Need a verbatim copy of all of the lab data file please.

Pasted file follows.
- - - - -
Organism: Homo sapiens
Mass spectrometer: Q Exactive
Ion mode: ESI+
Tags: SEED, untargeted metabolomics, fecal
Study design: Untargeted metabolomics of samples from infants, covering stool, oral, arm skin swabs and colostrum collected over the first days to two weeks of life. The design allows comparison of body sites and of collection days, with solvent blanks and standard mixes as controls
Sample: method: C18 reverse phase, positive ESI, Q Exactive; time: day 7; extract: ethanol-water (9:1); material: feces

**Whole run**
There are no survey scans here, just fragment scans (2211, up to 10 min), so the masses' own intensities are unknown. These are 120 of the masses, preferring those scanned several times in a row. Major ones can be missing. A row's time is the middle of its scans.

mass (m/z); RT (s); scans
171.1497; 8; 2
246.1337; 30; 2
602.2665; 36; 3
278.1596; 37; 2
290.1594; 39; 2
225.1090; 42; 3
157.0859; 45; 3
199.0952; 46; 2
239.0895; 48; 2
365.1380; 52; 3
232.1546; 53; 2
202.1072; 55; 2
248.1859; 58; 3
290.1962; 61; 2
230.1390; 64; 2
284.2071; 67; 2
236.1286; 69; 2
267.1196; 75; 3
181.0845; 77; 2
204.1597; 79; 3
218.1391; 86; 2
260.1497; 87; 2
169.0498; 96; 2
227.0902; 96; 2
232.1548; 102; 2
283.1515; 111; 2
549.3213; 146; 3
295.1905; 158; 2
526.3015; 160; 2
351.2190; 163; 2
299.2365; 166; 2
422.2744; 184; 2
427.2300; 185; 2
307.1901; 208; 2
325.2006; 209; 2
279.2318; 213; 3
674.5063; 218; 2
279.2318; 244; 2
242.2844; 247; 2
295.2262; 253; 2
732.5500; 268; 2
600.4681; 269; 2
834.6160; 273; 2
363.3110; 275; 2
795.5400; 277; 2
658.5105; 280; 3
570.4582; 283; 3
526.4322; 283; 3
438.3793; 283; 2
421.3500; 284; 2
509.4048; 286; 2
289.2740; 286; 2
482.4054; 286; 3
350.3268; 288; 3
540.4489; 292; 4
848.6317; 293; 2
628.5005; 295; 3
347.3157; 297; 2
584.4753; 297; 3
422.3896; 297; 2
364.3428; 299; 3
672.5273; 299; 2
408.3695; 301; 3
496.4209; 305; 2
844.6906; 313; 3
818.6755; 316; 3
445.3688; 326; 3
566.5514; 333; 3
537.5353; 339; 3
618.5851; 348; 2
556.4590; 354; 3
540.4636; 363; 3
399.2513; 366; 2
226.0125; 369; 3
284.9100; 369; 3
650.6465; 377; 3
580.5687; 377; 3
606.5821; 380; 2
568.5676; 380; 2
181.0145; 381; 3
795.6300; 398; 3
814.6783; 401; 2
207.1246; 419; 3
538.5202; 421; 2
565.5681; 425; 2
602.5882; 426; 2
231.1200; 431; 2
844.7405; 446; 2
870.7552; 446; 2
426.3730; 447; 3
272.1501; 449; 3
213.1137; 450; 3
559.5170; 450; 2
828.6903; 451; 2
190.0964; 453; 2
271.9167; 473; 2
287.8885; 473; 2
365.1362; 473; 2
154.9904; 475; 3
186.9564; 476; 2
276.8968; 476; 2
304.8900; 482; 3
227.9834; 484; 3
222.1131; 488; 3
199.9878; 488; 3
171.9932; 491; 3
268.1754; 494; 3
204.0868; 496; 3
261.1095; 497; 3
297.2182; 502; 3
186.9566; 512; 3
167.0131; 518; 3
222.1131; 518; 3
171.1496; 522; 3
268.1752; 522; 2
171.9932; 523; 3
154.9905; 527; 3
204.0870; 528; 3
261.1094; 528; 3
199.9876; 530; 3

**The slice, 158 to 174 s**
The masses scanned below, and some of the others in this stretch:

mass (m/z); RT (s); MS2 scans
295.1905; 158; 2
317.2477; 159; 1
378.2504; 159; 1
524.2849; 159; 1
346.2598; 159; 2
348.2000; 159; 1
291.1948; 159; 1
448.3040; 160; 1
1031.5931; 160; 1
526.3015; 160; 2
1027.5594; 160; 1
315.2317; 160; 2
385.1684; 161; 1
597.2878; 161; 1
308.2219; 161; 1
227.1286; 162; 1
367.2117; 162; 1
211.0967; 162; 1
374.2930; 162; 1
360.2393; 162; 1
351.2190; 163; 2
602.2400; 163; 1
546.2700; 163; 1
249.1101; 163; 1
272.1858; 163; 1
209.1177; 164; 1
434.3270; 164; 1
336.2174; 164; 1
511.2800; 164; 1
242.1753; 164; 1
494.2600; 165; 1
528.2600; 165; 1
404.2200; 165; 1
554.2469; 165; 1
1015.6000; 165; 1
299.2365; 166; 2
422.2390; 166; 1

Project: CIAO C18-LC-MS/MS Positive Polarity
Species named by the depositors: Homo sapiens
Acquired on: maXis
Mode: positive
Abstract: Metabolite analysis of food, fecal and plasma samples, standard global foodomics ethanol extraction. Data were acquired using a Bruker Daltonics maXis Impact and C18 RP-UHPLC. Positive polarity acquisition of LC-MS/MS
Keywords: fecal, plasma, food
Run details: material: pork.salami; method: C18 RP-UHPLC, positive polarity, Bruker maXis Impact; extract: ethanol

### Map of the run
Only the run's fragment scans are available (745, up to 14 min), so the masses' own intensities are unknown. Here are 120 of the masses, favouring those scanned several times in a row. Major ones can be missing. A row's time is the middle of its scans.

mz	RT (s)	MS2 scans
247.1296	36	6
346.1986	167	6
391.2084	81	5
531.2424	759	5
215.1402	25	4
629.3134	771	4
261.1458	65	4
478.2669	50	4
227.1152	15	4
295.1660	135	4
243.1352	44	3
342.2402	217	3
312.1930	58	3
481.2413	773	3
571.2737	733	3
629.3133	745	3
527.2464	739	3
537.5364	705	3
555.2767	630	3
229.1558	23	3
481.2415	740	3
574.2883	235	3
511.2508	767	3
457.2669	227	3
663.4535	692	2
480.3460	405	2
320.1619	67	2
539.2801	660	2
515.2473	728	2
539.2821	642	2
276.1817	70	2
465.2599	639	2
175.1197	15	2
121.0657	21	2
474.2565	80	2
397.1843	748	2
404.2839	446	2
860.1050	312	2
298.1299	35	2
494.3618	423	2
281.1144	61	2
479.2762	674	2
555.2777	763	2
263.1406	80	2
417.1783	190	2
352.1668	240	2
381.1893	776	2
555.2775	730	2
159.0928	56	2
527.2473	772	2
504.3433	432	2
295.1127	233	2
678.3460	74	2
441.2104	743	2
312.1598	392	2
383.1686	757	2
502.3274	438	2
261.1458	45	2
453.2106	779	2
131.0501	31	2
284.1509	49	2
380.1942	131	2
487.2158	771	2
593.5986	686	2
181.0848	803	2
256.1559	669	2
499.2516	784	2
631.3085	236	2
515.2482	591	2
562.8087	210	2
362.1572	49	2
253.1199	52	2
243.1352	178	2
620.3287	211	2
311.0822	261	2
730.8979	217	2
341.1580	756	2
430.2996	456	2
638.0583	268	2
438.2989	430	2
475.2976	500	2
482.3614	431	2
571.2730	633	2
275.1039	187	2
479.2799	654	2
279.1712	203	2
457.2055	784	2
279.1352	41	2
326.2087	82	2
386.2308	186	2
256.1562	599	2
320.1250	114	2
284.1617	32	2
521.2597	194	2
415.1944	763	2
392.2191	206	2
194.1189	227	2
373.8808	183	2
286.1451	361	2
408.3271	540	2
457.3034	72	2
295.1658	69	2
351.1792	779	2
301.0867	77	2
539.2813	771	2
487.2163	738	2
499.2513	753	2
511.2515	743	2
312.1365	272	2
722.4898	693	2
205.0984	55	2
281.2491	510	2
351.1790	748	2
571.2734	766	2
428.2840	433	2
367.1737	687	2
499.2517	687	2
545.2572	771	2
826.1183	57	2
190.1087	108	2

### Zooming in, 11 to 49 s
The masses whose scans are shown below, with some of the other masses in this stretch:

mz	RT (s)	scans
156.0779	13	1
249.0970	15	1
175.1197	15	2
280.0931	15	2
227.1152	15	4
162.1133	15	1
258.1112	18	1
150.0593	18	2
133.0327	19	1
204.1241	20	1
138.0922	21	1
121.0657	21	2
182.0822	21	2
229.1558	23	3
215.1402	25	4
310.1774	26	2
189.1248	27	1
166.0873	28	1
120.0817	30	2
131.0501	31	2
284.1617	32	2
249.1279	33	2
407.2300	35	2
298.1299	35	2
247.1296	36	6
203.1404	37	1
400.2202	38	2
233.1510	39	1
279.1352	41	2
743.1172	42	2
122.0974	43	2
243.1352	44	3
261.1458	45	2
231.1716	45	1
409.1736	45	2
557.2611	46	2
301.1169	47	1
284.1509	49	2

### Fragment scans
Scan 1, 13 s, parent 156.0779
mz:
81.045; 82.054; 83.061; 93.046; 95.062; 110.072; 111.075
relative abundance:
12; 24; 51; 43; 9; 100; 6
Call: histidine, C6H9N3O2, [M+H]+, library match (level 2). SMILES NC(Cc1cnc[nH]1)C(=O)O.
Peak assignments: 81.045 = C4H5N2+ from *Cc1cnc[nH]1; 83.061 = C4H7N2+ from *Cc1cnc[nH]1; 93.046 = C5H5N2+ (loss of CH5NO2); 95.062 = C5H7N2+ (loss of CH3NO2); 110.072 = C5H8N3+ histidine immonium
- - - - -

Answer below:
Organism: Homo sapiens
Mass spectrometer: Q Exactive
Ion mode: ESI+
Tags: SEED, untargeted metabolomics, fecal
Study design: Untargeted metabolomics of samples from infants, covering stool, oral, arm skin swabs and colostrum collected over the first days to two weeks of life. The design allows comparison of body sites and of collection days, with solvent blanks and standard mixes as controls
Sample: method: C18 reverse phase, positive ESI, Q Exactive; time: day 7; extract: ethanol-water (9:1); material: feces

**Whole run**
There are no survey scans here, just fragment scans (2211, up to 10 min), so the masses' own intensities are unknown. These are 120 of the masses, preferring those scanned several times in a row. Major ones can be missing. A row's time is the middle of its scans.

mass (m/z); RT (s); scans
171.1497; 8; 2
246.1337; 30; 2
602.2665; 36; 3
278.1596; 37; 2
290.1594; 39; 2
225.1090; 42; 3
157.0859; 45; 3
199.0952; 46; 2
239.0895; 48; 2
365.1380; 52; 3
232.1546; 53; 2
202.1072; 55; 2
248.1859; 58; 3
290.1962; 61; 2
230.1390; 64; 2
284.2071; 67; 2
236.1286; 69; 2
267.1196; 75; 3
181.0845; 77; 2
204.1597; 79; 3
218.1391; 86; 2
260.1497; 87; 2
169.0498; 96; 2
227.0902; 96; 2
232.1548; 102; 2
283.1515; 111; 2
549.3213; 146; 3
295.1905; 158; 2
526.3015; 160; 2
351.2190; 163; 2
299.2365; 166; 2
422.2744; 184; 2
427.2300; 185; 2
307.1901; 208; 2
325.2006; 209; 2
279.2318; 213; 3
674.5063; 218; 2
279.2318; 244; 2
242.2844; 247; 2
295.2262; 253; 2
732.5500; 268; 2
600.4681; 269; 2
834.6160; 273; 2
363.3110; 275; 2
795.5400; 277; 2
658.5105; 280; 3
570.4582; 283; 3
526.4322; 283; 3
438.3793; 283; 2
421.3500; 284; 2
509.4048; 286; 2
289.2740; 286; 2
482.4054; 286; 3
350.3268; 288; 3
540.4489; 292; 4
848.6317; 293; 2
628.5005; 295; 3
347.3157; 297; 2
584.4753; 297; 3
422.3896; 297; 2
364.3428; 299; 3
672.5273; 299; 2
408.3695; 301; 3
496.4209; 305; 2
844.6906; 313; 3
818.6755; 316; 3
445.3688; 326; 3
566.5514; 333; 3
537.5353; 339; 3
618.5851; 348; 2
556.4590; 354; 3
540.4636; 363; 3
399.2513; 366; 2
226.0125; 369; 3
284.9100; 369; 3
650.6465; 377; 3
580.5687; 377; 3
606.5821; 380; 2
568.5676; 380; 2
181.0145; 381; 3
795.6300; 398; 3
814.6783; 401; 2
207.1246; 419; 3
538.5202; 421; 2
565.5681; 425; 2
602.5882; 426; 2
231.1200; 431; 2
844.7405; 446; 2
870.7552; 446; 2
426.3730; 447; 3
272.1501; 449; 3
213.1137; 450; 3
559.5170; 450; 2
828.6903; 451; 2
190.0964; 453; 2
271.9167; 473; 2
287.8885; 473; 2
365.1362; 473; 2
154.9904; 475; 3
186.9564; 476; 2
276.8968; 476; 2
304.8900; 482; 3
227.9834; 484; 3
222.1131; 488; 3
199.9878; 488; 3
171.9932; 491; 3
268.1754; 494; 3
204.0868; 496; 3
261.1095; 497; 3
297.2182; 502; 3
186.9566; 512; 3
167.0131; 518; 3
222.1131; 518; 3
171.1496; 522; 3
268.1752; 522; 2
171.9932; 523; 3
154.9905; 527; 3
204.0870; 528; 3
261.1094; 528; 3
199.9876; 530; 3

**The slice, 158 to 174 s**
The masses scanned below, and some of the others in this stretch:

mass (m/z); RT (s); MS2 scans
295.1905; 158; 2
317.2477; 159; 1
378.2504; 159; 1
524.2849; 159; 1
346.2598; 159; 2
348.2000; 159; 1
291.1948; 159; 1
448.3040; 160; 1
1031.5931; 160; 1
526.3015; 160; 2
1027.5594; 160; 1
315.2317; 160; 2
385.1684; 161; 1
597.2878; 161; 1
308.2219; 161; 1
227.1286; 162; 1
367.2117; 162; 1
211.0967; 162; 1
374.2930; 162; 1
360.2393; 162; 1
351.2190; 163; 2
602.2400; 163; 1
546.2700; 163; 1
249.1101; 163; 1
272.1858; 163; 1
209.1177; 164; 1
434.3270; 164; 1
336.2174; 164; 1
511.2800; 164; 1
242.1753; 164; 1
494.2600; 165; 1
528.2600; 165; 1
404.2200; 165; 1
554.2469; 165; 1
1015.6000; 165; 1
299.2365; 166; 2
422.2390; 166; 1

Project: CIAO C18-LC-MS/MS Positive Polarity
Species named by the depositors: Homo sapiens
Acquired on: maXis
Mode: positive
Abstract: Metabolite analysis of food, fecal and plasma samples, standard global foodomics ethanol extraction. Data were acquired using a Bruker Daltonics maXis Impact and C18 RP-UHPLC. Positive polarity acquisition of LC-MS/MS
Keywords: fecal, plasma, food
Run details: material: pork.salami; method: C18 RP-UHPLC, positive polarity, Bruker maXis Impact; extract: ethanol

### Map of the run
Only the run's fragment scans are available (745, up to 14 min), so the masses' own intensities are unknown. Here are 120 of the masses, favouring those scanned several times in a row. Major ones can be missing. A row's time is the middle of its scans.

mz	RT (s)	MS2 scans
247.1296	36	6
346.1986	167	6
391.2084	81	5
531.2424	759	5
215.1402	25	4
629.3134	771	4
261.1458	65	4
478.2669	50	4
227.1152	15	4
295.1660	135	4
243.1352	44	3
342.2402	217	3
312.1930	58	3
481.2413	773	3
571.2737	733	3
629.3133	745	3
527.2464	739	3
537.5364	705	3
555.2767	630	3
229.1558	23	3
481.2415	740	3
574.2883	235	3
511.2508	767	3
457.2669	227	3
663.4535	692	2
480.3460	405	2
320.1619	67	2
539.2801	660	2
515.2473	728	2
539.2821	642	2
276.1817	70	2
465.2599	639	2
175.1197	15	2
121.0657	21	2
474.2565	80	2
397.1843	748	2
404.2839	446	2
860.1050	312	2
298.1299	35	2
494.3618	423	2
281.1144	61	2
479.2762	674	2
555.2777	763	2
263.1406	80	2
417.1783	190	2
352.1668	240	2
381.1893	776	2
555.2775	730	2
159.0928	56	2
527.2473	772	2
504.3433	432	2
295.1127	233	2
678.3460	74	2
441.2104	743	2
312.1598	392	2
383.1686	757	2
502.3274	438	2
261.1458	45	2
453.2106	779	2
131.0501	31	2
284.1509	49	2
380.1942	131	2
487.2158	771	2
593.5986	686	2
181.0848	803	2
256.1559	669	2
499.2516	784	2
631.3085	236	2
515.2482	591	2
562.8087	210	2
362.1572	49	2
253.1199	52	2
243.1352	178	2
620.3287	211	2
311.0822	261	2
730.8979	217	2
341.1580	756	2
430.2996	456	2
638.0583	268	2
438.2989	430	2
475.2976	500	2
482.3614	431	2
571.2730	633	2
275.1039	187	2
479.2799	654	2
279.1712	203	2
457.2055	784	2
279.1352	41	2
326.2087	82	2
386.2308	186	2
256.1562	599	2
320.1250	114	2
284.1617	32	2
521.2597	194	2
415.1944	763	2
392.2191	206	2
194.1189	227	2
373.8808	183	2
286.1451	361	2
408.3271	540	2
457.3034	72	2
295.1658	69	2
351.1792	779	2
301.0867	77	2
539.2813	771	2
487.2163	738	2
499.2513	753	2
511.2515	743	2
312.1365	272	2
722.4898	693	2
205.0984	55	2
281.2491	510	2
351.1790	748	2
571.2734	766	2
428.2840	433	2
367.1737	687	2
499.2517	687	2
545.2572	771	2
826.1183	57	2
190.1087	108	2

### Zooming in, 11 to 49 s
The masses whose scans are shown below, with some of the other masses in this stretch:

mz	RT (s)	scans
156.0779	13	1
249.0970	15	1
175.1197	15	2
280.0931	15	2
227.1152	15	4
162.1133	15	1
258.1112	18	1
150.0593	18	2
133.0327	19	1
204.1241	20	1
138.0922	21	1
121.0657	21	2
182.0822	21	2
229.1558	23	3
215.1402	25	4
310.1774	26	2
189.1248	27	1
166.0873	28	1
120.0817	30	2
131.0501	31	2
284.1617	32	2
249.1279	33	2
407.2300	35	2
298.1299	35	2
247.1296	36	6
203.1404	37	1
400.2202	38	2
233.1510	39	1
279.1352	41	2
743.1172	42	2
122.0974	43	2
243.1352	44	3
261.1458	45	2
231.1716	45	1
409.1736	45	2
557.2611	46	2
301.1169	47	1
284.1509	49	2

### Fragment scans
Scan 1, 13 s, parent 156.0779
mz:
81.045; 82.054; 83.061; 93.046; 95.062; 110.072; 111.075
relative abundance:
12; 24; 51; 43; 9; 100; 6
Call: histidine, C6H9N3O2, [M+H]+, library match (level 2). SMILES NC(Cc1cnc[nH]1)C(=O)O.
Peak assignments: 81.045 = C4H5N2+ from *Cc1cnc[nH]1; 83.061 = C4H7N2+ from *Cc1cnc[nH]1; 93.046 = C5H5N2+ (loss of CH5NO2); 95.062 = C5H7N2+ (loss of CH3NO2); 110.072 = C5H8N3+ histidine immonium